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What is Dogma?

Dogma

Dogma refers to a belief system that is accepted by the members of a group or a society without being doubted or questioned for its authenticity or importance. This dogma might exist in the form of a professional religion’s principles or doctrines, like Roman Catholicism, Judaism, or Protestantism. A dogma can also be present in a philosopher’s agendas or a philosophical school like positivism, postmodernism, egalitarianism, and dark enlightenment. Additionally, it can also be found in political belief systems, such as Marxism, communism, progressivism, liberalism, conservatism, and fascism.

In the traditional meaning of the word, dogma is known to symbolize enforced decisions that the layperson cannot counter. They refer to the decisions taken by aggressive political interests or authorities, which stand for strong beliefs that are not open to rational discussion. This attitude is somewhat dogmatic, which is often used for religious agendas and their propagation among communities. This dogma, however, is not limited to theistic perspectives alone and is often used in political or philosophical contexts as well, as is mentioned above.

Dogma in Religion

In the professional sense of the word, Dogma was used formally by some theistic religious groups to denote the group’s major faith. These foundational or essential beliefs refer to an entire set of traditional ideas conveyed by a theistic or non-theistic religious group. However, Dogma is considered more critical than mere religious opinion or a less significant or uncertain doctrine. A formal Dogma by the church needs to be clarified and elaborated upon in its communication.

Buddhism

A View or a position is a primary idea in Buddhism that connotes the Western notion of Dogma and its definition. In the Buddhist thought system, a view is not simple. It is not merely an abstract collection of propositions but a symbol of experience and learning. This experience is meant to shape and affect its bearer’s thoughts, sensations, and actions. This view is an integral part of the Buddhist path.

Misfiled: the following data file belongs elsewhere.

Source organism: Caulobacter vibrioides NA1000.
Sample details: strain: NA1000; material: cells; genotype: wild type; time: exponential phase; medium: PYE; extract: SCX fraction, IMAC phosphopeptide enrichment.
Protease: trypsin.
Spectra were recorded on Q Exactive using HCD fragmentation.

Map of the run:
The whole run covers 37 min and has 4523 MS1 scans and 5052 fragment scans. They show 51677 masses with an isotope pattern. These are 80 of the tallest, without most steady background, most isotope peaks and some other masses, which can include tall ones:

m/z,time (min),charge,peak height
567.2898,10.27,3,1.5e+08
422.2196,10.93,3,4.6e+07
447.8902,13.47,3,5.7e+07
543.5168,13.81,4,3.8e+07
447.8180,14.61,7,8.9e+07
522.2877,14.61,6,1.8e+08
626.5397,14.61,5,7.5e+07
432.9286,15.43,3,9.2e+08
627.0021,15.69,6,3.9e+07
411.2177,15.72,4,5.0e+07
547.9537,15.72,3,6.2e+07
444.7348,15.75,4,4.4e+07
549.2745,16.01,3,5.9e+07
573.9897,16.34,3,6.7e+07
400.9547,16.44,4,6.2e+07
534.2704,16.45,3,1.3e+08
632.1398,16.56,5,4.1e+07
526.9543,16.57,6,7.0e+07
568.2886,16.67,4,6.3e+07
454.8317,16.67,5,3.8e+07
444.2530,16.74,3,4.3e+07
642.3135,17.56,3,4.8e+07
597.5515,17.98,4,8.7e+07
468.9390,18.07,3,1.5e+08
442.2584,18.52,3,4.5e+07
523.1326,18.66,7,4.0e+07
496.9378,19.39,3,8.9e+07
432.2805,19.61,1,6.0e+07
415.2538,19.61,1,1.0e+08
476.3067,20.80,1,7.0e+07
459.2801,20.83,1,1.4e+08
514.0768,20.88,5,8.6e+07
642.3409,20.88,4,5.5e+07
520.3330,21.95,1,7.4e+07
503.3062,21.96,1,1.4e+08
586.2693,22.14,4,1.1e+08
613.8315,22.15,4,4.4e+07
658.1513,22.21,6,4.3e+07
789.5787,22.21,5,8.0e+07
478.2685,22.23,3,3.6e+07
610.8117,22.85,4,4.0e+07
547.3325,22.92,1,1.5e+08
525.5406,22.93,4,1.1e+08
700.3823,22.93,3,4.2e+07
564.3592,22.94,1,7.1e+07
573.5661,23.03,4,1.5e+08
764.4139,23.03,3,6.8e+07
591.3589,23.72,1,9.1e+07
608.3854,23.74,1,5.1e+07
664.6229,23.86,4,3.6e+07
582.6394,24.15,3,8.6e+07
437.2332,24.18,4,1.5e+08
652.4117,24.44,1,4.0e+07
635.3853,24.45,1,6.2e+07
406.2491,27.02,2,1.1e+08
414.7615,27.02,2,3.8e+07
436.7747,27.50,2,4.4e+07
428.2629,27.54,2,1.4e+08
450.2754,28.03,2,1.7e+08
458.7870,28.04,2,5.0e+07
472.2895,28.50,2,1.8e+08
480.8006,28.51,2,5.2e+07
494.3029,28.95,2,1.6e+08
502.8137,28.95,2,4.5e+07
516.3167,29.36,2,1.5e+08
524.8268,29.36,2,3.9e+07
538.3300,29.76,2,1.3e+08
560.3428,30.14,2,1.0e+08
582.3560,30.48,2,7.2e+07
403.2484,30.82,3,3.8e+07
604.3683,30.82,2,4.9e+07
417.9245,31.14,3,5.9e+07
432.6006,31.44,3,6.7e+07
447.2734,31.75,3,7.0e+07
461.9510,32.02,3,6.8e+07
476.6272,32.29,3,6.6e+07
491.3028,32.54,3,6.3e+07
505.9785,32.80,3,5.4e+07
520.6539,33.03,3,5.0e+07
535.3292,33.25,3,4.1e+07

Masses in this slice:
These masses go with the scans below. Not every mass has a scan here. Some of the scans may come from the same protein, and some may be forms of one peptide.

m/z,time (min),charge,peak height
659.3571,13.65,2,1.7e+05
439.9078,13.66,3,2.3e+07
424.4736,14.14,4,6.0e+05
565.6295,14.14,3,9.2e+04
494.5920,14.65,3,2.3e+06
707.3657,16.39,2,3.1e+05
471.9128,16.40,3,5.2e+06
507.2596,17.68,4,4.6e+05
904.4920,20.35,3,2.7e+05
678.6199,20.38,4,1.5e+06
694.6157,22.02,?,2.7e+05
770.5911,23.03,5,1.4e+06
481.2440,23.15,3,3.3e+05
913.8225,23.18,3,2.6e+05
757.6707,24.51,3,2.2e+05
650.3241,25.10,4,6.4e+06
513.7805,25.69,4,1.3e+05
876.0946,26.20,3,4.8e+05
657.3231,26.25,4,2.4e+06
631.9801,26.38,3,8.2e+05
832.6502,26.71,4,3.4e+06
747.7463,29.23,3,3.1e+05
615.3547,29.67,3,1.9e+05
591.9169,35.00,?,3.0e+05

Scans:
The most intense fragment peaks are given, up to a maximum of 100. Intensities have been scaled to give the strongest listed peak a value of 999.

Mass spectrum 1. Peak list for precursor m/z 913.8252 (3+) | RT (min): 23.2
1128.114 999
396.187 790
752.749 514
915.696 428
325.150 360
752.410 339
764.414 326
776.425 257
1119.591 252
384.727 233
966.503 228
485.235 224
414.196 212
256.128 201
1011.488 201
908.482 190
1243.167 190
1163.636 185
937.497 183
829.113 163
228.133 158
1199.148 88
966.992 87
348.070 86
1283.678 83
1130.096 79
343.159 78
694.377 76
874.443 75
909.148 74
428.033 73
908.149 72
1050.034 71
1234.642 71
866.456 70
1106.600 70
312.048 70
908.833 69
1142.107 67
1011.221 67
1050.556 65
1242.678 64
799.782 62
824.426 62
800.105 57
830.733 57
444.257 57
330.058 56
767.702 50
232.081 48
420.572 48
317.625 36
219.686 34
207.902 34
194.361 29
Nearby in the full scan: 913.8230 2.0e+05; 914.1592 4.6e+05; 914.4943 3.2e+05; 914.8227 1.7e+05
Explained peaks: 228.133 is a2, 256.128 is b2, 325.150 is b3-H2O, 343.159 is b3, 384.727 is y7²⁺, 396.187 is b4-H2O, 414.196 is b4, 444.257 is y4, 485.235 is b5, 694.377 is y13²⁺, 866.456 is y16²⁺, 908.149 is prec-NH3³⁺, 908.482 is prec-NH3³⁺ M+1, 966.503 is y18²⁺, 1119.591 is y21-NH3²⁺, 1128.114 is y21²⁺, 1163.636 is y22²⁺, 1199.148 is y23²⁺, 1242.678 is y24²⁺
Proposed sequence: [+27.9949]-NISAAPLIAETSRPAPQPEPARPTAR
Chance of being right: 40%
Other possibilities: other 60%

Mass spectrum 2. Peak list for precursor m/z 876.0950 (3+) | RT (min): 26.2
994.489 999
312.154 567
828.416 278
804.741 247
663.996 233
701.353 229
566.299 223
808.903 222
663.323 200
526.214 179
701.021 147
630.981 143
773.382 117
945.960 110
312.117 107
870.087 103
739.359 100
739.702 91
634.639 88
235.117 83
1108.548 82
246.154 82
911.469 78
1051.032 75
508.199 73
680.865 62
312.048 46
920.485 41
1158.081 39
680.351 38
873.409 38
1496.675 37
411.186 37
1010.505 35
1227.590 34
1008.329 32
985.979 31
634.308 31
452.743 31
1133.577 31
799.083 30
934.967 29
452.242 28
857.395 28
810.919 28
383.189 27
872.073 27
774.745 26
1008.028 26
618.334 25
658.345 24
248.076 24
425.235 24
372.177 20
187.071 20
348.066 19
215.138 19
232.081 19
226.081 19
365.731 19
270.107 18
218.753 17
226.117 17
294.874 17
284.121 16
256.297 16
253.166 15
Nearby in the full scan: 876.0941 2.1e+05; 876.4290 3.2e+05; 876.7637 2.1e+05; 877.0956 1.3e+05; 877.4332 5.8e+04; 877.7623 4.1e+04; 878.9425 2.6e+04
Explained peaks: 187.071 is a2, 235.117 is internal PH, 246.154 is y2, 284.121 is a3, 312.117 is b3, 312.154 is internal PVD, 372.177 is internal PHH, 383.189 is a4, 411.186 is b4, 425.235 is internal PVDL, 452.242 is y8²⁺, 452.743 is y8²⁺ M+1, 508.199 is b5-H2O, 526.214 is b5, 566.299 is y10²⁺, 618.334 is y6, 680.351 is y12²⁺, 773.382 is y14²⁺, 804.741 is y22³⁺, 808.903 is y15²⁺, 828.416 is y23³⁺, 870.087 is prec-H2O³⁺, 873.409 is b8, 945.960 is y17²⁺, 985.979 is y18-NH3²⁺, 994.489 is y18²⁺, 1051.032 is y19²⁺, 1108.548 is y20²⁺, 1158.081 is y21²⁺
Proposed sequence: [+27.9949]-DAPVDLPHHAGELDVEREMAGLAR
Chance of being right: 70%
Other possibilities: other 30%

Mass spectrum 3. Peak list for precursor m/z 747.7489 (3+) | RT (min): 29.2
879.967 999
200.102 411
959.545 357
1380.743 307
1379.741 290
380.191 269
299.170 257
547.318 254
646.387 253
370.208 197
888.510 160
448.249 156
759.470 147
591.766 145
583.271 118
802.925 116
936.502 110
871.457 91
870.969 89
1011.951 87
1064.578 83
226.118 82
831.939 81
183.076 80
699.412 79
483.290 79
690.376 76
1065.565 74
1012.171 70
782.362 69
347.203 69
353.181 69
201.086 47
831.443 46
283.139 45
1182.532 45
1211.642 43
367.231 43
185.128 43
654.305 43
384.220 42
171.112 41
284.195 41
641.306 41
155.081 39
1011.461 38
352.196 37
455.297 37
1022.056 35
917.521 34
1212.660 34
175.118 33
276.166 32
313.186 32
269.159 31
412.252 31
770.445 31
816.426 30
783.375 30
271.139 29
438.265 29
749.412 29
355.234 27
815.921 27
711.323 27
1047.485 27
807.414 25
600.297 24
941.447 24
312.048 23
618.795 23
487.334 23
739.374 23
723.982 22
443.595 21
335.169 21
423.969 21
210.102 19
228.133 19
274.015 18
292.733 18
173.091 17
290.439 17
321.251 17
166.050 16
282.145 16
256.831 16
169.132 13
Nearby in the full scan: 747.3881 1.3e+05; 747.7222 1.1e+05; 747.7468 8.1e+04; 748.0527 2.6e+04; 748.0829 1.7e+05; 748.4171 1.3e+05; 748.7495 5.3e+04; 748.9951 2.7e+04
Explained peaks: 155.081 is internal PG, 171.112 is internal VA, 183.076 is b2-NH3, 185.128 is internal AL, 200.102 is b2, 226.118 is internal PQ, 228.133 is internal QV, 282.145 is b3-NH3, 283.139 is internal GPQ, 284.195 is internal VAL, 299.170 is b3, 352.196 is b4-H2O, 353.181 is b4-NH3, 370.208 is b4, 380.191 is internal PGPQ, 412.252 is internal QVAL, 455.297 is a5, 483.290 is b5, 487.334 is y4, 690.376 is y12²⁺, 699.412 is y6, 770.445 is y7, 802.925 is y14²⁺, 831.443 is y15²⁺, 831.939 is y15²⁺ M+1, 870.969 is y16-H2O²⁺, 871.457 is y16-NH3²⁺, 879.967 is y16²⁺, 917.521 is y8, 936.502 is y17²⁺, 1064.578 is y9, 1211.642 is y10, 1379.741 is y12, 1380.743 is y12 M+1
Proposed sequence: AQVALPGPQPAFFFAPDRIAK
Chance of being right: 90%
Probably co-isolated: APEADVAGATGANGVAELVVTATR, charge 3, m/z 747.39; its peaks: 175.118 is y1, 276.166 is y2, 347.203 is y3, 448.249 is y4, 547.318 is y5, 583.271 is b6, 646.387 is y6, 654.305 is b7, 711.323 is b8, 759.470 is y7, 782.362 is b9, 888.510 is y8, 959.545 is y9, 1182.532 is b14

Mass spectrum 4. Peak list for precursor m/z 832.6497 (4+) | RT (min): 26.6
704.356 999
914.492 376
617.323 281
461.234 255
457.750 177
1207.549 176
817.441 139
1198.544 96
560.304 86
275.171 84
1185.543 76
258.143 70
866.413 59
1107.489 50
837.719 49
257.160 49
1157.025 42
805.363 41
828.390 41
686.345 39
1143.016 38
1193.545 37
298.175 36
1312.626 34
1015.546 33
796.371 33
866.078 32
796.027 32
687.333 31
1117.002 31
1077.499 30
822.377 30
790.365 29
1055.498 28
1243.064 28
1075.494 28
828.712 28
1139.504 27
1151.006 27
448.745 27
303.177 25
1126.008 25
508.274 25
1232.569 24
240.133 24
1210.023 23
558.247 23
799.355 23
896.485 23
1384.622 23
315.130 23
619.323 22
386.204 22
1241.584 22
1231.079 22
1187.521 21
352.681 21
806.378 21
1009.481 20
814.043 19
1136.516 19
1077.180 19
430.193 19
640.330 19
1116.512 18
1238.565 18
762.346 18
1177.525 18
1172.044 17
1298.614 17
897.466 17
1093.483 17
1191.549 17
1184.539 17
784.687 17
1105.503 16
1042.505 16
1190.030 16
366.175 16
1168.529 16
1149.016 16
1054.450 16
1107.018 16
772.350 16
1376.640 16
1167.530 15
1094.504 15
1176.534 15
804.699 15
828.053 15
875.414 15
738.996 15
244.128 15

Having the correct attitude toward views allows one to correct themselves before committing to a decision or even abandon it before it’s too late. Sometimes, because of these views' rigid structure and monopoly, they can also be viewed as restrictive obstacles to an individual’s enlightenment.

Christianity

In the Christian Church and its belief system, Dogma is a faith communicated by divine revelation and described by the Church. The Church’s official interpretation of divine revelation ranges from defined to non-defined dogmas. Theologians have distinguished between the two in a way that the former symbolizes dogmas held by authoritative bodies like the Roman Curia for the Catholic Church. The latter is universally recognized but is yet to be defined. One example of the latter non-defined dogmas is the nature of Christ as a universal redeemer.

The term Dogma is said to be based on late Greek philosophy’s legal usage. It was meant to denote a decree or a command, which later became known in the same sense in early Christian theology. Christianity is understood to represent a set of core beliefs and schools of thought, which is shared by everyone who believes in the religion. However, how these core beliefs are implemented within the religion varies from person to person.

When these beliefs are referred to in an organization’s formal communication, they are known as ‘dogmata.’ An organization’s mannerisms and formal religious position are communicated to its new members through a thorough teaching and learning procession. While these processions don’t comply with a rigid attendance structure, these organizations require memberships for some church activities.

When these beliefs are referred to in an organization’s formal communication, they are known as ‘dogmata.’ An organization’s mannerisms and formal religious position are communicated to its new members through a thorough teaching and learning procession. While these processions don’t comply with a rigid attendance structure, these organizations require memberships for some church activities.

Islam

In Islam, Quran, Hadith, and aqidah connote themselves with different views across cultural and theological lines. These beliefs correspond to the Latin term dogma/dogmata.

Judaism

The word Dogma in Jewish Kabbalah has the exact origin of the term archetype. While commenting on the Jewish tradition of logical thought, dogma is a principle by which Rabbanim of Talmud and after Talmud-Era prove faith, God’s existence, truth, etc.

Joseph Albo uses the word dogma to explain other tenets of Judaism. Dogma is the fundamental tool necessarily accurate for rational thinking. This is also discussed in the Jewish book “Fons Vitae” of Solomon ibn Gabirol. The “Partzuf” is the hypothesis to understand what is “dogma” in the relation between “logical thinking” and “rational Kabbalah.”


Psychic development
Gabriel Angel
Guardian Angel